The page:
Reflections from Day 2&3 at the EuroFinance conference 2018 - at last....
Entering the conference on Day 2, we were met by signs with «no press» outside the main presentation hall; Alibaba and Amazon were entering the stage for a panel debate, and the press was clearly not welcome. I hope I won’t get in trouble for blogging…
It was refreshing to listen to Randy Ou, Vice President Group Treasurer of Alibaba, who urged us not to fall in love with technology – but to focus on solutions that solved your particular challenge. He also emphasized the importance of not chasing the perfect at all time, but to accept that 80% is often good enough.
Mr Ou was also talking about the importance of “getting into the business” in order to find the right solutions. In Alibaba, the treasury is working with new technology and engineers, and their finance people are gaining more technology skills and vice versa; the techies are starting to understand finance, enabling more relevant innovations. He even brought one of his IT consultants along to the EuroFinance, in order to leverage relevant expertise.
Amazon is often showcased as a “best practice” example when it comes to efficient cash conversion cycle (ccc) as they have an envious negative ccc, much thanks to their particular business model, but also their vendor management. However, when it comes to aggregating all relevant data for treasury decisions, Kurt Zumwalt (Treasurer in Amazon) advised that this could be difficult and still requires humans to make qualitative input to meaningful forecasts. He was one of many treasurers who claimed that cash flow forecasting is not easily automated and still requires manual intervention and a treasurer’s knowledge and experience.
Moving over to the next panel debate discussing PSD2 and Open banking, a poll via sli.do reminded us (bankers) that PSD2 and Open Banking in itself is not all that exciting for the corporate group treasurer.
55% of the audience responded that PSD2 was not relevant and 28 % that they were in an explorative phase. Only 17% responded that they were preparing for PSD2, and I suspect it was the banks and fintechs behind this percentage. Evaluating this poll in light of the previous panel debate with Alibaba and Amazon, I found the results supporting their point of not falling in love with the technology (or directive, as the case may be), but to find the solution that solves your problem.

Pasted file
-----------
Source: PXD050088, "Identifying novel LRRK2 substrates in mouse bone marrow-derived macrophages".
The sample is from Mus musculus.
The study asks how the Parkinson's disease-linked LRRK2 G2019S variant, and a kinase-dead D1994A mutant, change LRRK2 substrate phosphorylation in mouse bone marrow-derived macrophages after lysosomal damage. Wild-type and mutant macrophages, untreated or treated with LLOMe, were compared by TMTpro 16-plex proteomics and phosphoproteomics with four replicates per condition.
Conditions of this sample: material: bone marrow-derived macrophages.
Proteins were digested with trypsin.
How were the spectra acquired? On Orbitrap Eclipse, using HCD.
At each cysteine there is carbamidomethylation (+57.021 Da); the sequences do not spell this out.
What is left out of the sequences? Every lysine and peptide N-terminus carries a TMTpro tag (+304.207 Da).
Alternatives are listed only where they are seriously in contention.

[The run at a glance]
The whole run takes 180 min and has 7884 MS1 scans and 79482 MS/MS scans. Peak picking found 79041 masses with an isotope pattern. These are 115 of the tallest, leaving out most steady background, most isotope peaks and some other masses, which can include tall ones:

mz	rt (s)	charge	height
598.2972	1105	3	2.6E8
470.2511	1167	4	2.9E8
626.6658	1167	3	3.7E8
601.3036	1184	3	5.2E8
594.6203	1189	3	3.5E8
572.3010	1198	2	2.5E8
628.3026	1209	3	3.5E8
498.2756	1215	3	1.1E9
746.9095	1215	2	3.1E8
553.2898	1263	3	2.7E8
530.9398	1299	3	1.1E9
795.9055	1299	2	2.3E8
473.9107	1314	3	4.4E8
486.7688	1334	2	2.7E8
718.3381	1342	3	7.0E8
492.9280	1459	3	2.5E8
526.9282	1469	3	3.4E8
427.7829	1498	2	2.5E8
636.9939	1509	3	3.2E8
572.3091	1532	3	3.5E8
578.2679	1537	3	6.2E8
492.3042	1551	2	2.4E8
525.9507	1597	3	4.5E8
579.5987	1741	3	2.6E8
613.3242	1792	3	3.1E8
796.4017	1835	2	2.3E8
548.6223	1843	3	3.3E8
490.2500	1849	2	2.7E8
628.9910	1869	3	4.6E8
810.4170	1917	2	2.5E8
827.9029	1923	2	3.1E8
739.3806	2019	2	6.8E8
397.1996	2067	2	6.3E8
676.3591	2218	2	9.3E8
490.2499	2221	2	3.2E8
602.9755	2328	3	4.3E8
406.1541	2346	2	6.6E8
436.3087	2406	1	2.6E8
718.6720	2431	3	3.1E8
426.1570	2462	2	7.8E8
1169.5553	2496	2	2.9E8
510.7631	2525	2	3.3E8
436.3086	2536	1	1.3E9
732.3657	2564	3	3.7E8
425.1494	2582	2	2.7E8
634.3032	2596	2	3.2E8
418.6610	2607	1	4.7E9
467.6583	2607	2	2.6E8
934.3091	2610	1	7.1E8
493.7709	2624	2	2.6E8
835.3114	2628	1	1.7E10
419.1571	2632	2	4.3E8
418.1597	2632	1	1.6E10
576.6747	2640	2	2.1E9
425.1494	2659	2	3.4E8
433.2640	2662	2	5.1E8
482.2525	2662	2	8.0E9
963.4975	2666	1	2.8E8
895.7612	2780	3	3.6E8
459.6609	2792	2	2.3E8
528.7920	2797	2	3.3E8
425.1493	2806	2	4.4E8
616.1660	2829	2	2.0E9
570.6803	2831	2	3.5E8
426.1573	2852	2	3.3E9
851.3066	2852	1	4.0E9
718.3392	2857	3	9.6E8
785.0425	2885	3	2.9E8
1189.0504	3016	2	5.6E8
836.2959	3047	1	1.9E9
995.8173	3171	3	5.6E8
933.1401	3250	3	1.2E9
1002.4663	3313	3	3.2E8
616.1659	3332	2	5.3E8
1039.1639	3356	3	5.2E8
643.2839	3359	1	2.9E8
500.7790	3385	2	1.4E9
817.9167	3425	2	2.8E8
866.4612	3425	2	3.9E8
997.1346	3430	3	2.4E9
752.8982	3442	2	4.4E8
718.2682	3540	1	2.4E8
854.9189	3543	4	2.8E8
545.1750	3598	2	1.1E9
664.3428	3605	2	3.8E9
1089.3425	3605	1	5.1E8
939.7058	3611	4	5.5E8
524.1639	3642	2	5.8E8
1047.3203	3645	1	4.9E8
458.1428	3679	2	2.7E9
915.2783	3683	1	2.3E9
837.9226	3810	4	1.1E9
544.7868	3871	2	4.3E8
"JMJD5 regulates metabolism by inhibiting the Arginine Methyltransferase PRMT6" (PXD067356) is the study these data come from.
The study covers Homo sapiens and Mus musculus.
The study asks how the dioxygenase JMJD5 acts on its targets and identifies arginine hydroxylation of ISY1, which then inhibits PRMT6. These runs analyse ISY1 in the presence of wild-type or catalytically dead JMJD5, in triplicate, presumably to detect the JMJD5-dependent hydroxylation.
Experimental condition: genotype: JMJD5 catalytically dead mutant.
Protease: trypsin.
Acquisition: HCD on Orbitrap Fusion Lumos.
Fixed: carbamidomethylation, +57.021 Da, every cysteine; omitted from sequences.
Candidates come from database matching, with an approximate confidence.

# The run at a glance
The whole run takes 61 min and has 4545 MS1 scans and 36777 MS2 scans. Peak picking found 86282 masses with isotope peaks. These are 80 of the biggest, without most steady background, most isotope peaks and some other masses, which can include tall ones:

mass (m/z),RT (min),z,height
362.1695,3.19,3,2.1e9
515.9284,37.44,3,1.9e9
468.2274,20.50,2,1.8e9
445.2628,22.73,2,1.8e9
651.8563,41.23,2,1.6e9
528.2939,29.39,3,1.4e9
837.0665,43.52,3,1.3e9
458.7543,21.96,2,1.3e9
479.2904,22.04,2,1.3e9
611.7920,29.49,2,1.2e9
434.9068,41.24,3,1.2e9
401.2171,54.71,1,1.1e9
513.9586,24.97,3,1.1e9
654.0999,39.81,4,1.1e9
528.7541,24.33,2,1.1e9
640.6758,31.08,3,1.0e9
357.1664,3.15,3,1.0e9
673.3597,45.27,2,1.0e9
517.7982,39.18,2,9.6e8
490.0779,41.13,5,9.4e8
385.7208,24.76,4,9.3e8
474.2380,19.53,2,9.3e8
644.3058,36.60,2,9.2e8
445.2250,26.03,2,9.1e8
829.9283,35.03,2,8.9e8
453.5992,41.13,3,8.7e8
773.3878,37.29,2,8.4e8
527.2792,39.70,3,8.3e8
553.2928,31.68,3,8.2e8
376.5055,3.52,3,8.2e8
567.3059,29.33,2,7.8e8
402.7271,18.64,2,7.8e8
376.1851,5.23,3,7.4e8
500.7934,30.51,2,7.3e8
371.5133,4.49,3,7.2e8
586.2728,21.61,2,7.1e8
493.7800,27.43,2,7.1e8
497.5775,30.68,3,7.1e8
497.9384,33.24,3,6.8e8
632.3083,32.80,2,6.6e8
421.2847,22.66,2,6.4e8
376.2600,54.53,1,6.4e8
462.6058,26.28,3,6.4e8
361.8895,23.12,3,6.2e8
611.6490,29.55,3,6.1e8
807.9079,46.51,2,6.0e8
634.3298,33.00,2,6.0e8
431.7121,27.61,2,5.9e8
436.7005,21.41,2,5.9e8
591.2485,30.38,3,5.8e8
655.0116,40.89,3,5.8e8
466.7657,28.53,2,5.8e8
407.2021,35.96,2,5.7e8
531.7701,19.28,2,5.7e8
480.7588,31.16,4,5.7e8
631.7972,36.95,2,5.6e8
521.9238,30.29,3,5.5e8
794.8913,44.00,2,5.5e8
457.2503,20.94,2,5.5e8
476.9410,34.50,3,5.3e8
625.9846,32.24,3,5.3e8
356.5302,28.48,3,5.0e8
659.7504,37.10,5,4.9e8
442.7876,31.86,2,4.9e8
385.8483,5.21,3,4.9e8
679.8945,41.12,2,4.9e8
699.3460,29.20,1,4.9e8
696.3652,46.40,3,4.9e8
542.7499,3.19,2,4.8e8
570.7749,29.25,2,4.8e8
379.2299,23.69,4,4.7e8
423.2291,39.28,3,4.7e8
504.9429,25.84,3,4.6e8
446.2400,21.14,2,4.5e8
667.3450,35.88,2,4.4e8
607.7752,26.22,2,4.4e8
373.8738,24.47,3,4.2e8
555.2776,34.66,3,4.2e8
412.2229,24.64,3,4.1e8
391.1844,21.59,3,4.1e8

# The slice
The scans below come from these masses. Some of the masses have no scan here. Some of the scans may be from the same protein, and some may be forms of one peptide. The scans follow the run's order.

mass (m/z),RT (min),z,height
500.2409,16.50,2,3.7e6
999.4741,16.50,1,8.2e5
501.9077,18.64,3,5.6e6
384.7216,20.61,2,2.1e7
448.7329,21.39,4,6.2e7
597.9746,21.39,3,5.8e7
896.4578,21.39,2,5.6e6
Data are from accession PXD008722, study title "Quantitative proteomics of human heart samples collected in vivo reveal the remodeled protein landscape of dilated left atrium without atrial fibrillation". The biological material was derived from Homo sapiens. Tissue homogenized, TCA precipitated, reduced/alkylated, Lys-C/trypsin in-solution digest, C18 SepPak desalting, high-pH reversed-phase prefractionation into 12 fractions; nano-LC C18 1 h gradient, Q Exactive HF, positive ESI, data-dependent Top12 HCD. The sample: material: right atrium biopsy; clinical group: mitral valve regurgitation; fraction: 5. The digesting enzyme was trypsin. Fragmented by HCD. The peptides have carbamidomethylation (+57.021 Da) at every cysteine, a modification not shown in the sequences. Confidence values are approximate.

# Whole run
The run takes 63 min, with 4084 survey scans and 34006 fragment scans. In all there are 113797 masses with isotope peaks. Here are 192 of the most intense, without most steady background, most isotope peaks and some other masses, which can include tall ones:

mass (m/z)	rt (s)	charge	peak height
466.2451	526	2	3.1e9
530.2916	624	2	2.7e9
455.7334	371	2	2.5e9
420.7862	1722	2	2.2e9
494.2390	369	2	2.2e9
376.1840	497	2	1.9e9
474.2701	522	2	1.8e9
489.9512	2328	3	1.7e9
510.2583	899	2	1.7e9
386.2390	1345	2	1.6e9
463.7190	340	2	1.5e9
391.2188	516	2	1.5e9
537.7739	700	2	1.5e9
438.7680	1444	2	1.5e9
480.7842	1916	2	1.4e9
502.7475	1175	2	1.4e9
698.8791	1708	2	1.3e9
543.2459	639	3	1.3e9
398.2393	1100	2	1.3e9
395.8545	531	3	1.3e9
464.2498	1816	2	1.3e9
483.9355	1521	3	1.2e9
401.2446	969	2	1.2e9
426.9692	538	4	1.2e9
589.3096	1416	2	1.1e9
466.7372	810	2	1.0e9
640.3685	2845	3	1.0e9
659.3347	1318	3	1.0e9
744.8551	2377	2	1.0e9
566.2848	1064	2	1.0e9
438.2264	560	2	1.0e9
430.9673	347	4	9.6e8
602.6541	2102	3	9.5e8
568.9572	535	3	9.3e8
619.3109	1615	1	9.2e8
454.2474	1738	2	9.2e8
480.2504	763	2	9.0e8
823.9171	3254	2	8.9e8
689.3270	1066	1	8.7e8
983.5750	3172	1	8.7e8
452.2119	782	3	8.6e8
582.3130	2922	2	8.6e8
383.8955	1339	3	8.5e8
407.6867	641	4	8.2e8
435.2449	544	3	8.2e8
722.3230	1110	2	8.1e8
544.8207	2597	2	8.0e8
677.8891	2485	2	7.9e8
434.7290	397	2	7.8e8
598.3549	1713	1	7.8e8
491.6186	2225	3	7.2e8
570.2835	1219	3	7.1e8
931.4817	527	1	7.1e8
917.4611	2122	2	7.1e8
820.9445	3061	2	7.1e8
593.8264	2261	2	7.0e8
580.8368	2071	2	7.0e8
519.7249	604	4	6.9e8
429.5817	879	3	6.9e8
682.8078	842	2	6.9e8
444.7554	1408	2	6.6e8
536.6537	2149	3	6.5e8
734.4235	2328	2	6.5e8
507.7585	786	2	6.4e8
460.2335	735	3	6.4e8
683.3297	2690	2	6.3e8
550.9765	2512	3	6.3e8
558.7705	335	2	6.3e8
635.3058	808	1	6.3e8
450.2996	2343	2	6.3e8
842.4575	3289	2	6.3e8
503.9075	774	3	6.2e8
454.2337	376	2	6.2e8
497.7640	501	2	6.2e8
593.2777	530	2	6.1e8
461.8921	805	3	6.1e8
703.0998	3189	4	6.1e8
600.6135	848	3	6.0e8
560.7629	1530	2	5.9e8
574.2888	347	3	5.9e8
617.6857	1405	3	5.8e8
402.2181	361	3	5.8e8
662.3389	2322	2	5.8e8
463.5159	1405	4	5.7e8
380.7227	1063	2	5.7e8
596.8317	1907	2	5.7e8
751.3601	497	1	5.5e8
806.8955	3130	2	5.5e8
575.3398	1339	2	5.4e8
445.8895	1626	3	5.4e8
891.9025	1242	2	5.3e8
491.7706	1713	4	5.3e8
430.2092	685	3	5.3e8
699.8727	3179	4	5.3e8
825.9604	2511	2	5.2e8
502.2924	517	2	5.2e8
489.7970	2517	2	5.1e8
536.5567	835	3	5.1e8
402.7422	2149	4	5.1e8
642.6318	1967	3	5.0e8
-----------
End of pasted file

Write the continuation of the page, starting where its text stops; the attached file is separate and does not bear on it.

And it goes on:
Albert Holema from Endemol Shine Group, told of their decision to implement a TMS system with Swift connectivity last year, and has since won two Treasury awards for their innovative transformation solution (Global Finance and Adam Smith reward). Swift Mulitbanking was good enough for them.
PSD2 is likely to lead to a secular shift, rather than disruption, from batch to real time payment. The main benefits may be reaped in M&A situations and for selective sectors such as eCommerce and Real Estate.
On the conference final day, the audience was still asking the same questions that have been asked for many years; can we fix old problems like “true” payment standards and KYC? The #1 question a treasurer asks every morning is fairly simple; how much money do I have, and how much do I need? But the answer to that is still not easily obtained, despite all new technology and innovations over the past few years. According to Carole Berndt, TransitionHub UK, it boils down to payment standards. Due to the complexity in old mainframe systems, the development of one true standard is proving hard to achieve. However, her clear advice to the banks was; get the standards right!
After a couple of weeks back in the office since the Eurofinance, I believe Carole’s advice in many ways summaries my overall impression of this year’s EuroFinance; we are moving from hype to realism. There are so many exciting innovations being launched within the cash & treasury sphere, so many pain points that have been removed in the value chain of the treasury, but the remaining challenges are yet to be resolved; KYC and true payment standards.
Let’s see what can be resolved over the next 12 months until we meet again in Copenhagen 2019. As Howard Tullman, last speaker at the conference, said; the rate of change will never be so slow as today….